• Sitting up with a child who might have autism but your too afraid to find out for sure because you would lose hope that she may never outgrow her odd behaviors.

  • I am the great grandma of a 9 year old boy who has autism and I’m tired so I know how his Mom feels. We are a four generation household, so we are all involved in his care. Yes it is a 24/7/365 job. There are good days, great days and totally melt down days. Everything in this article is 100% right. Those in the outside world need to be more compassionate to these families that have the challenge of parenting theses sweet kids. Everyone involved in his life have to be on the same page so he can succeed in life. That doesn’t work all the time but his Mom stays one top of it. God bless these Mamas.????????

    • As an autism mom your always on edge even if your child is asleep you can still hear the random sounds and outburst they have made during the day we love them but its very exhausting

  • Thank you for this. My daughter is now 20 and it’s as if people somehow expect her to ‘outgrow’ her high-functioning (and often not so high functioning) autism. I find the challenges now to be greater than when she was younger and somewhat protected by her school system. The world can often be so cruel to her.

  • I feel “tired” all the time…relentlessly. I am a divorced mom of two children with autism, and my ex-husband is not at all involved in their lives. Some days are so hard that I just feel like giving up. I sometimes ask God why this had to be our lives, and the prospect of an Un certain future just adds to the stress.

    • Hi Leslie, I’m so sorry that you’re so deep in the muck right now. When days are hard I make sure to find a few minutes to myself and I practice gratitude — just noting one thing I’m thankful for that day. Research shows that circle back to the positive and what is good helps us mentally and emotionally deal with the hard stuff.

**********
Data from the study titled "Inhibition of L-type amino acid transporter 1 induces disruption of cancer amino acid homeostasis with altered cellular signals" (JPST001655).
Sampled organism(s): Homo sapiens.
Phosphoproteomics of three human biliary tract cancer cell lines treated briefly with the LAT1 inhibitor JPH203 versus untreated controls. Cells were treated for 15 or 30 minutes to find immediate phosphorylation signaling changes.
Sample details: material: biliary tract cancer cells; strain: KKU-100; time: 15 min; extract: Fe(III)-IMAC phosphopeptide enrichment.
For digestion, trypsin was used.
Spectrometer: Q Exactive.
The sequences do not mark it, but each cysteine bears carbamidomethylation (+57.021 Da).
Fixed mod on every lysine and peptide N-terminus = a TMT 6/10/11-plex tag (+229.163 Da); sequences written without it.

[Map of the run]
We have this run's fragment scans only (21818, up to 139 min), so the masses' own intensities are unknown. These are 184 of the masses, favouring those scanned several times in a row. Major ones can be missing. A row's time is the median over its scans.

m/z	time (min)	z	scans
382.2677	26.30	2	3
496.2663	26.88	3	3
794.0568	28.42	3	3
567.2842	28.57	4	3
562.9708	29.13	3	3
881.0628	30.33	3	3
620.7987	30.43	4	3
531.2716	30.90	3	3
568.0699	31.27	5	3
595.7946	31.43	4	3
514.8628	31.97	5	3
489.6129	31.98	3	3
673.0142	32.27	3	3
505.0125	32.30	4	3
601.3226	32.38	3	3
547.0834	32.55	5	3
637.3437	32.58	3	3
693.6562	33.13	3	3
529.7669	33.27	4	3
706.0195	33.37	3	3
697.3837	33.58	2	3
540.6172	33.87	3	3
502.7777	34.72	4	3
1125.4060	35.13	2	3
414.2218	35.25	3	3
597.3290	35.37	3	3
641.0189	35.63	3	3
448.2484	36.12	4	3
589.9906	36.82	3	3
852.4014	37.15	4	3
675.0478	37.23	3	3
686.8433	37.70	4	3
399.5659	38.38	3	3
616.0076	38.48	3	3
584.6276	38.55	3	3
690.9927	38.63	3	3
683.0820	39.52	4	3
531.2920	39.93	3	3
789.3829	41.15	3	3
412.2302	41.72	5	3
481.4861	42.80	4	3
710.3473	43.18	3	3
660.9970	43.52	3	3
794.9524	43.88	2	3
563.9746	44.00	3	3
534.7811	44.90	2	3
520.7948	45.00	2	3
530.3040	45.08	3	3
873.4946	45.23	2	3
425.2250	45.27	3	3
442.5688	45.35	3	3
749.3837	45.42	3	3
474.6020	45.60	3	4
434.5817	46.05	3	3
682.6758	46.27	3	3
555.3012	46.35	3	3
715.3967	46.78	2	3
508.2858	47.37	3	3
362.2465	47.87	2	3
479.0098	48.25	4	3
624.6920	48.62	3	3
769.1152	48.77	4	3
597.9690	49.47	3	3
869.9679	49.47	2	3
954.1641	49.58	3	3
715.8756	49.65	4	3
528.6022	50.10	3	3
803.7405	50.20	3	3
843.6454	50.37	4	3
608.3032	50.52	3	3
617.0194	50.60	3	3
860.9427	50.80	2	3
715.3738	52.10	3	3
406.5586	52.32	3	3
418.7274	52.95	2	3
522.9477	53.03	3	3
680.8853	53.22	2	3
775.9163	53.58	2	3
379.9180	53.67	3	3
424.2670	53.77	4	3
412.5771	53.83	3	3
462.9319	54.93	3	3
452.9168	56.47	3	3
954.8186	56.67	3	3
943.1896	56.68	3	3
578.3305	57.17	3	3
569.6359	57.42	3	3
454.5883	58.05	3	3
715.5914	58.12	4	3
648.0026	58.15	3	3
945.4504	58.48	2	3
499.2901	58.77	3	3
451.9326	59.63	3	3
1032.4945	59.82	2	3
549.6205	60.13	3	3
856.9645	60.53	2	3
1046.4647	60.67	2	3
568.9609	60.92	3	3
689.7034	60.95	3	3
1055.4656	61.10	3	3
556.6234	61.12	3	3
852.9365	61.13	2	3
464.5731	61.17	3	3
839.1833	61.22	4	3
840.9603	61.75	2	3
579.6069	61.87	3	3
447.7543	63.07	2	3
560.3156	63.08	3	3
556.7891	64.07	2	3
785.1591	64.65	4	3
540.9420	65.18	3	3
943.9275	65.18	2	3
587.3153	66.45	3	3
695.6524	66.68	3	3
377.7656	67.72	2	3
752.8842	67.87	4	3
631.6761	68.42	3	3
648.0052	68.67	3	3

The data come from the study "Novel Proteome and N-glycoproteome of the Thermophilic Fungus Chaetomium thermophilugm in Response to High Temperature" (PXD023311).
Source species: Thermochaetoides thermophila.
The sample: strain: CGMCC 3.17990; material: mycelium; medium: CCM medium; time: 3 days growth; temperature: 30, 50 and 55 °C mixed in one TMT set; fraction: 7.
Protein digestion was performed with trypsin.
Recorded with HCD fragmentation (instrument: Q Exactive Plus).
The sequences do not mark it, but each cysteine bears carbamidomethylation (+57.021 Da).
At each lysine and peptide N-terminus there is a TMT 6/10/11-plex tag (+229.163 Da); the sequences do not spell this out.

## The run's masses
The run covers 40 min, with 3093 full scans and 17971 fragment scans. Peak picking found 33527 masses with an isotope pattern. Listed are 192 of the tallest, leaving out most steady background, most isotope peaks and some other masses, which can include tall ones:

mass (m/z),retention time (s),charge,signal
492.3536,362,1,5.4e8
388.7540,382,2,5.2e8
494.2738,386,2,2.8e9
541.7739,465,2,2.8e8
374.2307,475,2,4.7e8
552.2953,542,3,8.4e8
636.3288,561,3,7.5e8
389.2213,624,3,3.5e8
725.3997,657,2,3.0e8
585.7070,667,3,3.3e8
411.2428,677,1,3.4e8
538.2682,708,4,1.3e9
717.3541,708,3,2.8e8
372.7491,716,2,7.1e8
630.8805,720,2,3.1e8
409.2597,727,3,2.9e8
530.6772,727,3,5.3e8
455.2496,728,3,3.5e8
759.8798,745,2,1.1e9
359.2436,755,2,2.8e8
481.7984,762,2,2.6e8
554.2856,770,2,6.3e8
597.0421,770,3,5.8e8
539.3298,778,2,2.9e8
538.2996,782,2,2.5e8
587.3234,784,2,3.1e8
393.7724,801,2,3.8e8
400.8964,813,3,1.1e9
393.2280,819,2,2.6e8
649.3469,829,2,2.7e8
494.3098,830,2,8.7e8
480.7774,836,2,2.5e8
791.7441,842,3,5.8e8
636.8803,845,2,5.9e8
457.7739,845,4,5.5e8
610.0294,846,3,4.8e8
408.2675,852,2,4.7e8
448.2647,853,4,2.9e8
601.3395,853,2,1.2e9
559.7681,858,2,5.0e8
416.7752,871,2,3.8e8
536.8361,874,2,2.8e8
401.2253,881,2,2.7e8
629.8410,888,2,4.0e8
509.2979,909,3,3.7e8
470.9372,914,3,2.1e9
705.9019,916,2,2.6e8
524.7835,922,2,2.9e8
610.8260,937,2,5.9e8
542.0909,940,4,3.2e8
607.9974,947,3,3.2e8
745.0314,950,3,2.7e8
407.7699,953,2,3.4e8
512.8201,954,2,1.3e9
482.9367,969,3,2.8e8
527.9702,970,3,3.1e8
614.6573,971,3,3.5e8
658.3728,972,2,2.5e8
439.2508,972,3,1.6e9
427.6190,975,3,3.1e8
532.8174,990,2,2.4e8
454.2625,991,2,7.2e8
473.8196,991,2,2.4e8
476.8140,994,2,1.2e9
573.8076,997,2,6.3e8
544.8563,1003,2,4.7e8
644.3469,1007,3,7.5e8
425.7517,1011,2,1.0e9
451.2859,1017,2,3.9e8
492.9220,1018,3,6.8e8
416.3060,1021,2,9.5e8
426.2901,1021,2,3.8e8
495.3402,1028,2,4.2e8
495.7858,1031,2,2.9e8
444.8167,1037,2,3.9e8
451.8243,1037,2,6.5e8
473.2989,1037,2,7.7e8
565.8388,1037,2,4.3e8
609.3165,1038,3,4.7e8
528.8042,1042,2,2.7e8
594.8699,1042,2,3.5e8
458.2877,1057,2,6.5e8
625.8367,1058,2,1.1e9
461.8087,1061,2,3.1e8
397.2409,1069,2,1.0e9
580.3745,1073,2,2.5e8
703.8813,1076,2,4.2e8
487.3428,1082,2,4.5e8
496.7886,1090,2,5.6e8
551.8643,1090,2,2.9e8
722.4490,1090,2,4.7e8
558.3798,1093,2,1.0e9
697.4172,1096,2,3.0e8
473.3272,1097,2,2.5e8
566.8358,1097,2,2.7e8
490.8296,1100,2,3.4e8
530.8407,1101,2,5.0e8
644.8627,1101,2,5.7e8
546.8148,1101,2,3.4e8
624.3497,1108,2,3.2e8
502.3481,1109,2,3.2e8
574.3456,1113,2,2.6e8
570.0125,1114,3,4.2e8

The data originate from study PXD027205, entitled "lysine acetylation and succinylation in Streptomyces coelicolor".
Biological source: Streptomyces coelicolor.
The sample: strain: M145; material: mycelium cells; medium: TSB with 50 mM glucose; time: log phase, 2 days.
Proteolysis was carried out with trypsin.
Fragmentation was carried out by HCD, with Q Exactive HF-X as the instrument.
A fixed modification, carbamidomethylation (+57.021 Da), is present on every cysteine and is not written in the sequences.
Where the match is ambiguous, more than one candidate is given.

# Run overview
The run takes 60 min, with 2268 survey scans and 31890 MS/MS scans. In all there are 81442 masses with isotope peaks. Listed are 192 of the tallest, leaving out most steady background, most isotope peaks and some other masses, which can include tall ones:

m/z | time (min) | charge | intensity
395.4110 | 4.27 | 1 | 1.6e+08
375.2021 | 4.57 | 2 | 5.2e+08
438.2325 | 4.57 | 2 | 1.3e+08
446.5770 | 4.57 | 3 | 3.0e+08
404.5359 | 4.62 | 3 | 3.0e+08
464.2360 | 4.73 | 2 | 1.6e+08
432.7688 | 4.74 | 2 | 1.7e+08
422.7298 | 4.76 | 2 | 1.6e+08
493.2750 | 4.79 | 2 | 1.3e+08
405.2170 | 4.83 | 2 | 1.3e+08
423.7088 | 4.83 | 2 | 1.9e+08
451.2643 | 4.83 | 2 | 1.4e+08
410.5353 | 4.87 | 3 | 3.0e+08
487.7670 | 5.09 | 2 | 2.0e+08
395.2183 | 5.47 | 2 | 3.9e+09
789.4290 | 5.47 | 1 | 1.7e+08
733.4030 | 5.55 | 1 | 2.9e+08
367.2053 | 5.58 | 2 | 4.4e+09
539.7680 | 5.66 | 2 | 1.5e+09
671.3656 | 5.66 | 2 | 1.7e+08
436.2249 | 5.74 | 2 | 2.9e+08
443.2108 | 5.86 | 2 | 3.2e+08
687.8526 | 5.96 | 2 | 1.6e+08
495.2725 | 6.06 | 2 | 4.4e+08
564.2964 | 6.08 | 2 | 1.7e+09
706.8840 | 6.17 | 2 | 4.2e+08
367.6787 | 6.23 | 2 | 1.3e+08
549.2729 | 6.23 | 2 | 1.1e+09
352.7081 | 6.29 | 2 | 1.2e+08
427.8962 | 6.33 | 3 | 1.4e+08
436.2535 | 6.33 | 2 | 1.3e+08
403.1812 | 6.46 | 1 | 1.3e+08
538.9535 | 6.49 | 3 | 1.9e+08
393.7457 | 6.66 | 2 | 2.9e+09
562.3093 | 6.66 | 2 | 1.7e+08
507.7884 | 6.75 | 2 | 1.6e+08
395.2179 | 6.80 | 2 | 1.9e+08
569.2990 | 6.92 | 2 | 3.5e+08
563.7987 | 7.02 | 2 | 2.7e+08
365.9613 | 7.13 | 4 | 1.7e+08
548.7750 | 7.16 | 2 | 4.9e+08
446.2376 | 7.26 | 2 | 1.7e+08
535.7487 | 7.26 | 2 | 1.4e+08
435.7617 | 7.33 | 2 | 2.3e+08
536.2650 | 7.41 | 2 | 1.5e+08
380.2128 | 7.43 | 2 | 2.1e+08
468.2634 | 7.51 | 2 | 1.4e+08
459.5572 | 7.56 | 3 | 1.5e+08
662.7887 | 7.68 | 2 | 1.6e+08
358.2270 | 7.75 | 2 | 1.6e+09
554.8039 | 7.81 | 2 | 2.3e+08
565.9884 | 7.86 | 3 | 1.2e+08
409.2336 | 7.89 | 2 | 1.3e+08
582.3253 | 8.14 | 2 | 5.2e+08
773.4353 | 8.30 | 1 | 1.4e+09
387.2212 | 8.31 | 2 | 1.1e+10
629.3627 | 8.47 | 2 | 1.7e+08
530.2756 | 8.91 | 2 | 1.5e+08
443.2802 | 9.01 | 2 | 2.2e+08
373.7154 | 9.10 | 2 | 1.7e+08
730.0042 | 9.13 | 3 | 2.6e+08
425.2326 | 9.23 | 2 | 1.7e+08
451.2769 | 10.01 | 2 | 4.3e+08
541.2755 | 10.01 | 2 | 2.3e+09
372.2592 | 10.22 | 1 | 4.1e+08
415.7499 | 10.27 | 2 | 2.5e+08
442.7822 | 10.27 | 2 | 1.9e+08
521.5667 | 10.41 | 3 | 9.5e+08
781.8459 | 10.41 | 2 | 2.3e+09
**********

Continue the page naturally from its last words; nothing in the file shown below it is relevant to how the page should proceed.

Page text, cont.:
• This made me cry for many reasons….1 because its all true and it feels good knowing I’m not the only autistic mom who feels this way but also, because the hardestart I have with being an autistic mom is the World around us don’t understand, even family, I feel like everyone always looks at him like he’s “weird” and thinks I’m not being a parent. They don’t understand they learn different than us, they have outburst, getting out of routine is not easy for them, and they have their quirks, like my son is obsessed with signs, especially stop signs. I feel like everyone is always trying to avoid him and my heart breaks… He’s only 4 and it makes me sad thinking he might go his whole life with people trying to avoid him or make fun of him. If they would educate themselves and really get to know the person, they are simple amazing and extremely smart!

    • I cried too. You are not alone. My family doesn’t understand either. My mom used to think I should spank him but I always knew in my heart that it wasn’t right. SO glad I didn’t take her advice. Please know that you are not alone. Sending you lots of love.

  • hmm.. I read this and quickly discovered it’s not about autistic moms. This wasn’t helpful but I can see that a neurotypical person would think a mom of an autistic child suffers lol. Try being autistic.

  • It’s not just autism mom. I’m an autism dad, and I have twins that are nonverbal and well, just a train wreck of undirected energy expenditure. Few understand. And I’m doing it alone. No help from their mother. No child support. Minimal physical assistance from state-funded respite programs. It did not used to be like this. There used to be more support available. I know, I was one of the people hired to provide that kind of support. You’re right, but it’s not just moms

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I'm Penny Williams.

I help stuck and struggling parents (educators, too) make the pivots necessary to unlock success and joy for neurodivergent kids and teens, themselves, and their families. I'm honored to be part of your journey!